After defeating Michael Bisping in the main event of UFC on FX 7, Vitor Belfort took to the microphone to call for a rematch with Jon Jones, the 205-pound champion who dealt Belfort a beating at UFC 152.
Is this is a sign that Vitor has his eyes on another weight adjustment? Will he continue his campaign at 185 pounds, or is it back to light heavyweight for “The Phenom”?
For the time being, we’ll consider Vitor a middleweight. He throttled Bisping at 185 pounds, and I don’t expect to see an immediate move back to 205, considering the fact he’s highly unlikely to get another crack at Jones in the near future.
That leaves a handful of interesting opponents for Belfort. However, one you won’t see make this list is Anderson Silva.
I’m certain the world would love to watch another fight between these two, as the first encounter, at UFC 126, proved to be an exciting affair—for the three-and-a-half minutes it lasted.
Anderson tagged Belfort with a flush front kick to the chin and the fight was a wrap. It wasn’t exactly a competitive affair, and Vitor hasn’t done enough in recent memory to warrant another shot just yet.
So, scratch that idea right now.
Belfort and Lombard are likely the two most explosive men in the middleweight division not named Anderson Silva. Both are profoundly fast, both possess huge one-punch knockout power, and both have proven quite capable of taking what they give. (Lombard has never been knocked out, while Belfort has only been stopped via strikes once.)
This is an extremely marketable fight between two chiseled powerhouses who put on stellar showings.
There’s no way this one ends with both men fully conscious. One peek at either man’s highlight reel will tell you that. These two are violent, and violence sells!
Chris is the “Great White Hype” at this point. A massive chunk of the MMA community has tabbed Weidman as the man to dethrone Anderson Silva. And this praise comes on the heels of a win over Mark Munoz.
Chris is extremely talented, and in my opinion, will likely hold UFC gold in the future. He’s got the right combination of stellar wrestling, creative striking and sound submission savvy.
The problem is he hasn’t really faced the caliber of competition that warrants title talk. W’s over Mark Munoz and Demian Maia (who now competes at welterweight) just don’t quite cut it. Chris has to take out a few elite competitors before we really begin thinking about a Silva/Weidman showdown.
Belfort is the perfect measuring stick. If Chris can survive Belfort’s onslaughts, and deliver his potent offense en route to a victory, we’ve got a new, legit top contender.
If Belfort wins, it’s time to start considering the fact that he may be the second best middleweight in the UFC.
Following his victory over Bisping, Vitor Belfort chucked a few verbal jabs at Chael Sonnen, who promptly responded during the UFC on FX 7 post-fight show.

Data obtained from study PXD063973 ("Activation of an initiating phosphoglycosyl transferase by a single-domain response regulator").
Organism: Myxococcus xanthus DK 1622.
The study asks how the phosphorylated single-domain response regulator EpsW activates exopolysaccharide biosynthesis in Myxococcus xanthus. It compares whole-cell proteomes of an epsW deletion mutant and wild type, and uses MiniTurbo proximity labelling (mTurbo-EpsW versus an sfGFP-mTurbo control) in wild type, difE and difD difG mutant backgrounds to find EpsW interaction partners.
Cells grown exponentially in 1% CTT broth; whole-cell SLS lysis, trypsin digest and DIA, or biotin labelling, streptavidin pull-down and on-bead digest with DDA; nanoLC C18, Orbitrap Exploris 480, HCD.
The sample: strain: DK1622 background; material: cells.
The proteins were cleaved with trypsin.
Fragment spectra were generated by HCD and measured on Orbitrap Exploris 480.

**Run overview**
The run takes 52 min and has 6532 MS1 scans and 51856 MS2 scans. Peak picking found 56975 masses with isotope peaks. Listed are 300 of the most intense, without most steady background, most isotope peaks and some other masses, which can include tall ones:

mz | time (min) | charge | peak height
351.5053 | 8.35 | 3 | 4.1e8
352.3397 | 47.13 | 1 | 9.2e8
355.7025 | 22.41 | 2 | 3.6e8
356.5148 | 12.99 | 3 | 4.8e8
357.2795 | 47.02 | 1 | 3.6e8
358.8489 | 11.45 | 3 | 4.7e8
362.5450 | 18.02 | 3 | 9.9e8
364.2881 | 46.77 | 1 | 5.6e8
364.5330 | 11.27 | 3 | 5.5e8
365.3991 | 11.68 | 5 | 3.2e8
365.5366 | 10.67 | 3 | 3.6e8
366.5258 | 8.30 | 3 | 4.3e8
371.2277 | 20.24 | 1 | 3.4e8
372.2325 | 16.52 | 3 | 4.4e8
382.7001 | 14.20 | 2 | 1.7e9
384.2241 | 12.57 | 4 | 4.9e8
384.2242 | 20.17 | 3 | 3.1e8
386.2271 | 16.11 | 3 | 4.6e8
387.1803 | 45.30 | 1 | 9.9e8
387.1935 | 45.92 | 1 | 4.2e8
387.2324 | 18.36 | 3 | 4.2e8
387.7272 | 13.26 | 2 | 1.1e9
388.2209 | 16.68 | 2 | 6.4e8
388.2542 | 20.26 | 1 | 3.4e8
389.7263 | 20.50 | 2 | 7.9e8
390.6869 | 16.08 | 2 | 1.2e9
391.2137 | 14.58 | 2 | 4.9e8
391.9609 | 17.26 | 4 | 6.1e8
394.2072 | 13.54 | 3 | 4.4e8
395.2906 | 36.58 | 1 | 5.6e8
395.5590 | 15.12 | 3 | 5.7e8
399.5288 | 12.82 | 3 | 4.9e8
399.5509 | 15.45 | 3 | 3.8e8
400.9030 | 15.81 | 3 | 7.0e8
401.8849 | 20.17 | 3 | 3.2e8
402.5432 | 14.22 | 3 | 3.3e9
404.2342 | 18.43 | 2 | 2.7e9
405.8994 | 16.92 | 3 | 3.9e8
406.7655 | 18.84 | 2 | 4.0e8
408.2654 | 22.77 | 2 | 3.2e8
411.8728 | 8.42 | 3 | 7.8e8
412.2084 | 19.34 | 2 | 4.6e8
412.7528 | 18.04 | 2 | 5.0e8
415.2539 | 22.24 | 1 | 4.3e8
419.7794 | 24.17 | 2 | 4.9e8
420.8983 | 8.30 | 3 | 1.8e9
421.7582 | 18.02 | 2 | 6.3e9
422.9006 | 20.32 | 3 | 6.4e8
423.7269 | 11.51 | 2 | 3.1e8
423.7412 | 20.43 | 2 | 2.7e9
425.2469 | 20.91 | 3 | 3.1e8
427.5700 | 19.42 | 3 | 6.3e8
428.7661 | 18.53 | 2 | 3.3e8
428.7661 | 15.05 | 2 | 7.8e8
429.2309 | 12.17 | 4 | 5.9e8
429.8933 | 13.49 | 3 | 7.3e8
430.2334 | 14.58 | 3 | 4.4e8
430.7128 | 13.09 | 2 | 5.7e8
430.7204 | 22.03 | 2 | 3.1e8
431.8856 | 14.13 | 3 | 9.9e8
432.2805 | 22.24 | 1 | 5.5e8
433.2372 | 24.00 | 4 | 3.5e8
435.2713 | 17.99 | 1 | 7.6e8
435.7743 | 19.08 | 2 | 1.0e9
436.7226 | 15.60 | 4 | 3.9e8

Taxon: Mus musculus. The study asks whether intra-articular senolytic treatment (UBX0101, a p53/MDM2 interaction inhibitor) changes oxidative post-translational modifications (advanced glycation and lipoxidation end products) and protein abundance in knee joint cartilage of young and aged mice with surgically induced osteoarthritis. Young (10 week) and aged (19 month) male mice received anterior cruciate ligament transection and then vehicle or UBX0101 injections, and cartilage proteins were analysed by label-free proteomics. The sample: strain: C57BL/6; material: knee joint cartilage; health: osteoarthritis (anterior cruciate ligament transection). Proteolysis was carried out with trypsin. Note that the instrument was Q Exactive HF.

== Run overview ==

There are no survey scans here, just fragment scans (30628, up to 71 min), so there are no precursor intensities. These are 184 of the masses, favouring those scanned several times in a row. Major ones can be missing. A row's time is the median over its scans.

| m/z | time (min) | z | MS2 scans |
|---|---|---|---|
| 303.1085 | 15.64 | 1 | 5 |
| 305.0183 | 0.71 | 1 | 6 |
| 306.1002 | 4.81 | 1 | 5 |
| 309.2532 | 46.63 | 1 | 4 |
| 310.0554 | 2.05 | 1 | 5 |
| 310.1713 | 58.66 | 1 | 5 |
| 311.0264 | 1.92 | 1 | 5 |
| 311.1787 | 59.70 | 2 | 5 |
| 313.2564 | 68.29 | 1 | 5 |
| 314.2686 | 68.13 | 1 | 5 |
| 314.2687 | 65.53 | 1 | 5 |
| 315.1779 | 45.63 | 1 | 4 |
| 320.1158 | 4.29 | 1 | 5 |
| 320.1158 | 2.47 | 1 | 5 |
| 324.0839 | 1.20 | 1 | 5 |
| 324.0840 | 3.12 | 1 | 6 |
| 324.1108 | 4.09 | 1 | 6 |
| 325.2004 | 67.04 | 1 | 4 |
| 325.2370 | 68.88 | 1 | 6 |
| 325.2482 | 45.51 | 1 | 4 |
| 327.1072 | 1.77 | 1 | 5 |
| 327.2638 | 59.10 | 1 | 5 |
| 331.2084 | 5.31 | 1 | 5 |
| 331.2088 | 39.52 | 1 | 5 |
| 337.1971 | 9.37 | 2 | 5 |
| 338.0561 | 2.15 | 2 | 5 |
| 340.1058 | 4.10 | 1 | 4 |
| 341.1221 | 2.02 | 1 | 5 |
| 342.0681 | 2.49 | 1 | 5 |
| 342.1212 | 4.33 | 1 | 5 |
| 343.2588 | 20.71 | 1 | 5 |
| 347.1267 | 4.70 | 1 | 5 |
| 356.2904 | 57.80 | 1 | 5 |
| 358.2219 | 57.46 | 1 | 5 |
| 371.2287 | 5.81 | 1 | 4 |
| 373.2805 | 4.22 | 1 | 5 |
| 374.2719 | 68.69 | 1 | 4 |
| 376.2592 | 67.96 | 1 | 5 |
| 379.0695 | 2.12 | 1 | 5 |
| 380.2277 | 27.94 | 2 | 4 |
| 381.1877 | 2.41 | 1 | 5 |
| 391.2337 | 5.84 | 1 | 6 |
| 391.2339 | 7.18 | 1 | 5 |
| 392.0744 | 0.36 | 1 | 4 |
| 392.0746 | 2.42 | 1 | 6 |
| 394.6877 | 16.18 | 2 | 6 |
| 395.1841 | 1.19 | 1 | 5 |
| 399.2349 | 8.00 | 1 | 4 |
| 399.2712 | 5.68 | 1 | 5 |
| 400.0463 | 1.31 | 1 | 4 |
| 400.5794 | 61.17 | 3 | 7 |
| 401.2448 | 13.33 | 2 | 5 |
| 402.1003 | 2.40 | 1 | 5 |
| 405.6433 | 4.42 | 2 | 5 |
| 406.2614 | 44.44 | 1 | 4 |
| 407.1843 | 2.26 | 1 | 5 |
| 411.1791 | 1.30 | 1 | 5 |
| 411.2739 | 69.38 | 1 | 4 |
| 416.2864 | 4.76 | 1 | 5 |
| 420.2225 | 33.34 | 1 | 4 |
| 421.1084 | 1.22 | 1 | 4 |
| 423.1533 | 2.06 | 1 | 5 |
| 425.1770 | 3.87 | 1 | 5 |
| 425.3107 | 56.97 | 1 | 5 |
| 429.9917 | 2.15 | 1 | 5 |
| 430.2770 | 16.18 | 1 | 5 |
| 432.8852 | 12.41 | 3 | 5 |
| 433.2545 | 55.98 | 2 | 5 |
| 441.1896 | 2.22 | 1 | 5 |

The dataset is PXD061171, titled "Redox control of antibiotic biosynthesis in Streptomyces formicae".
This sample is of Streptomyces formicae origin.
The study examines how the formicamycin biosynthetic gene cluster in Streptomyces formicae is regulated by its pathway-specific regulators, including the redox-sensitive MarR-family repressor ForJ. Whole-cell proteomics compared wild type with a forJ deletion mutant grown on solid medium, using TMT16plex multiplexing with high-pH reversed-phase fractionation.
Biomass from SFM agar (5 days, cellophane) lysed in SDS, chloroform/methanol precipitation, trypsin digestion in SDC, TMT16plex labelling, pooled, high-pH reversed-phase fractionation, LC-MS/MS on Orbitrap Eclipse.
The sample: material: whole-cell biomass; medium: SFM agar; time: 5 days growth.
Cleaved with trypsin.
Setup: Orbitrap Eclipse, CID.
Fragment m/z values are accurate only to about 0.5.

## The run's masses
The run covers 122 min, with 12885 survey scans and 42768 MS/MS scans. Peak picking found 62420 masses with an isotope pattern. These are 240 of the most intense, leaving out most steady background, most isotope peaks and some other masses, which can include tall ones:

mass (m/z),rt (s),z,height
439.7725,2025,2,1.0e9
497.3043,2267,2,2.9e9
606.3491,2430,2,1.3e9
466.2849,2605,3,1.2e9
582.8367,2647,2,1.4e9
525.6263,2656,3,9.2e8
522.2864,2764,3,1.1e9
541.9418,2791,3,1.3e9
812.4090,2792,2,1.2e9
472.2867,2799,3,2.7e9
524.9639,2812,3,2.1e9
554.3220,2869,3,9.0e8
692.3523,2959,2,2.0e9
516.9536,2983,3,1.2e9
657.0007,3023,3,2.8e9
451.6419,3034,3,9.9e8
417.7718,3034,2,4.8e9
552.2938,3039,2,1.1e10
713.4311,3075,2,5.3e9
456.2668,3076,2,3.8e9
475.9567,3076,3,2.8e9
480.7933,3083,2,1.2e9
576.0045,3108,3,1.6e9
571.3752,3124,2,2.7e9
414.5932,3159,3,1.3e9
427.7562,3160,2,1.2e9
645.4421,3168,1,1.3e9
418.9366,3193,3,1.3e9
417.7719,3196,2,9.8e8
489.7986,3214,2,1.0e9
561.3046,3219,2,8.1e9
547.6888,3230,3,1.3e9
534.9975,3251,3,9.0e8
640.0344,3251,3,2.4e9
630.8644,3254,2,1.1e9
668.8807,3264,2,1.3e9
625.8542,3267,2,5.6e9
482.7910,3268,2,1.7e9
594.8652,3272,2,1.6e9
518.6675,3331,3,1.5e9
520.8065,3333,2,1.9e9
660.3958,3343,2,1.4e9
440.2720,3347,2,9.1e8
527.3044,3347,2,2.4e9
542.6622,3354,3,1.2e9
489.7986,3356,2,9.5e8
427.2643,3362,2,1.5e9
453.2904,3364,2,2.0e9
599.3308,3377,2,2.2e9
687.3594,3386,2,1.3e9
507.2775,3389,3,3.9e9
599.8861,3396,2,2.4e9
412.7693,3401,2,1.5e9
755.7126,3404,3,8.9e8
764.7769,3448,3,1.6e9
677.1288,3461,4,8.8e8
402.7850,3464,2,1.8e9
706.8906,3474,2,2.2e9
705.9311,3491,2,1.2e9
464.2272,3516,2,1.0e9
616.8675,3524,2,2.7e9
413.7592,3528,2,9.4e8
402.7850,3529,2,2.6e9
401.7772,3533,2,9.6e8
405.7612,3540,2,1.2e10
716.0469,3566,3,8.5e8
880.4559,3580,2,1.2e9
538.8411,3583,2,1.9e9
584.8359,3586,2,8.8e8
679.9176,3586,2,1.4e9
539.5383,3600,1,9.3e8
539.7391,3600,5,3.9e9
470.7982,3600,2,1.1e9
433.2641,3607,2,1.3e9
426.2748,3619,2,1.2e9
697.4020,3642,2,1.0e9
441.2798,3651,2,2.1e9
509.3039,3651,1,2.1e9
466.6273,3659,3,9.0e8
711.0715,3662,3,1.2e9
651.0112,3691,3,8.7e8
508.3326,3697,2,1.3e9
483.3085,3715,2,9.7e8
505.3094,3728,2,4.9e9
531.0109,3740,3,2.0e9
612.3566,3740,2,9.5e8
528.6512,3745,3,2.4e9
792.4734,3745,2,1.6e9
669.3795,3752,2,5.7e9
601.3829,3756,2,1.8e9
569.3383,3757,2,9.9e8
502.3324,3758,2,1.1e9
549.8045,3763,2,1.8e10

Let me be real clear and speak direct with you, Vitor: you've been telling the world that you'd like to meet Jesus. I'd be glad to arrange that travel. But, first, I'm going to get rid of Jon Jones. But, you are next. Let me be clear: Vitor, I accept. Don't make any mistake about that. You have called me out twice now, once after I signed a contract to fight Anderson Silva and once when you know I was busy with Jon Jones. I accept.
It sounds as if we’ve got another nice Brazilian rivalry for Chael to chew on after business with Jones has concluded.
Given the stylistic differences between these two, expect a thrilling war.
Sonnen versus Belfort may not be Vitor’s next fight, but I’m guessing it happens, and I’m guessing it’s glorious.
Strikeforce’s middleweight kingpin Luke Rockhold is UFC-bound, and that means a whole new ripple of competition within the once-considered “thin” waterways of 185 pounds.
Luke’s an excellent striker with a sound grappling game to back up the work of his fists. Still young in the sport, Rockhold has already eclipsed the talent of many, and he may still be a solid four to five years distanced from his physical prime.
Rockhold isn’t afraid to exchange with anyone, not even Vitor Belfort. And let me tell you, the idea of seeing Vitor toe the line with Rockhold has me salivating.
This is a barn-burner waiting to happen.
Belfort’s history with wrestlers isn’t all too pretty. Dan Henderson, Jon Jones, Randy Couture and Tito Ortiz all used their wrestling strengths to their advantage when battling Belfort, and all of them emerged with clear (sans the Ortiz bout, which was rather closely contested) victories.
If there’s one thing Yushin Okami does well, it’s wrestle.
Having noted that, the Japanese star is also susceptible to the big punch. Anderson Silva mauled the man, Tim Boetsch pulled the rally of the decade out of his pocket to completely starch “Thunder” and Amar Suloev took a violent Sunday stroll through the frame of Okami early in his career.
This is a tough fight for Belfort, but if he can overcome Okami, who has arguably the second best wrestling in the division (behind Chael), he makes a solid case for a valid No. 2 ranking.
Belfort’s only serious problem, you ask? Vitor can ill afford to be anything other than flawless, or he’ll find himself pushed up against the cage before taking a trip to the canvas, where he’ll likely remain for the majority of the fight.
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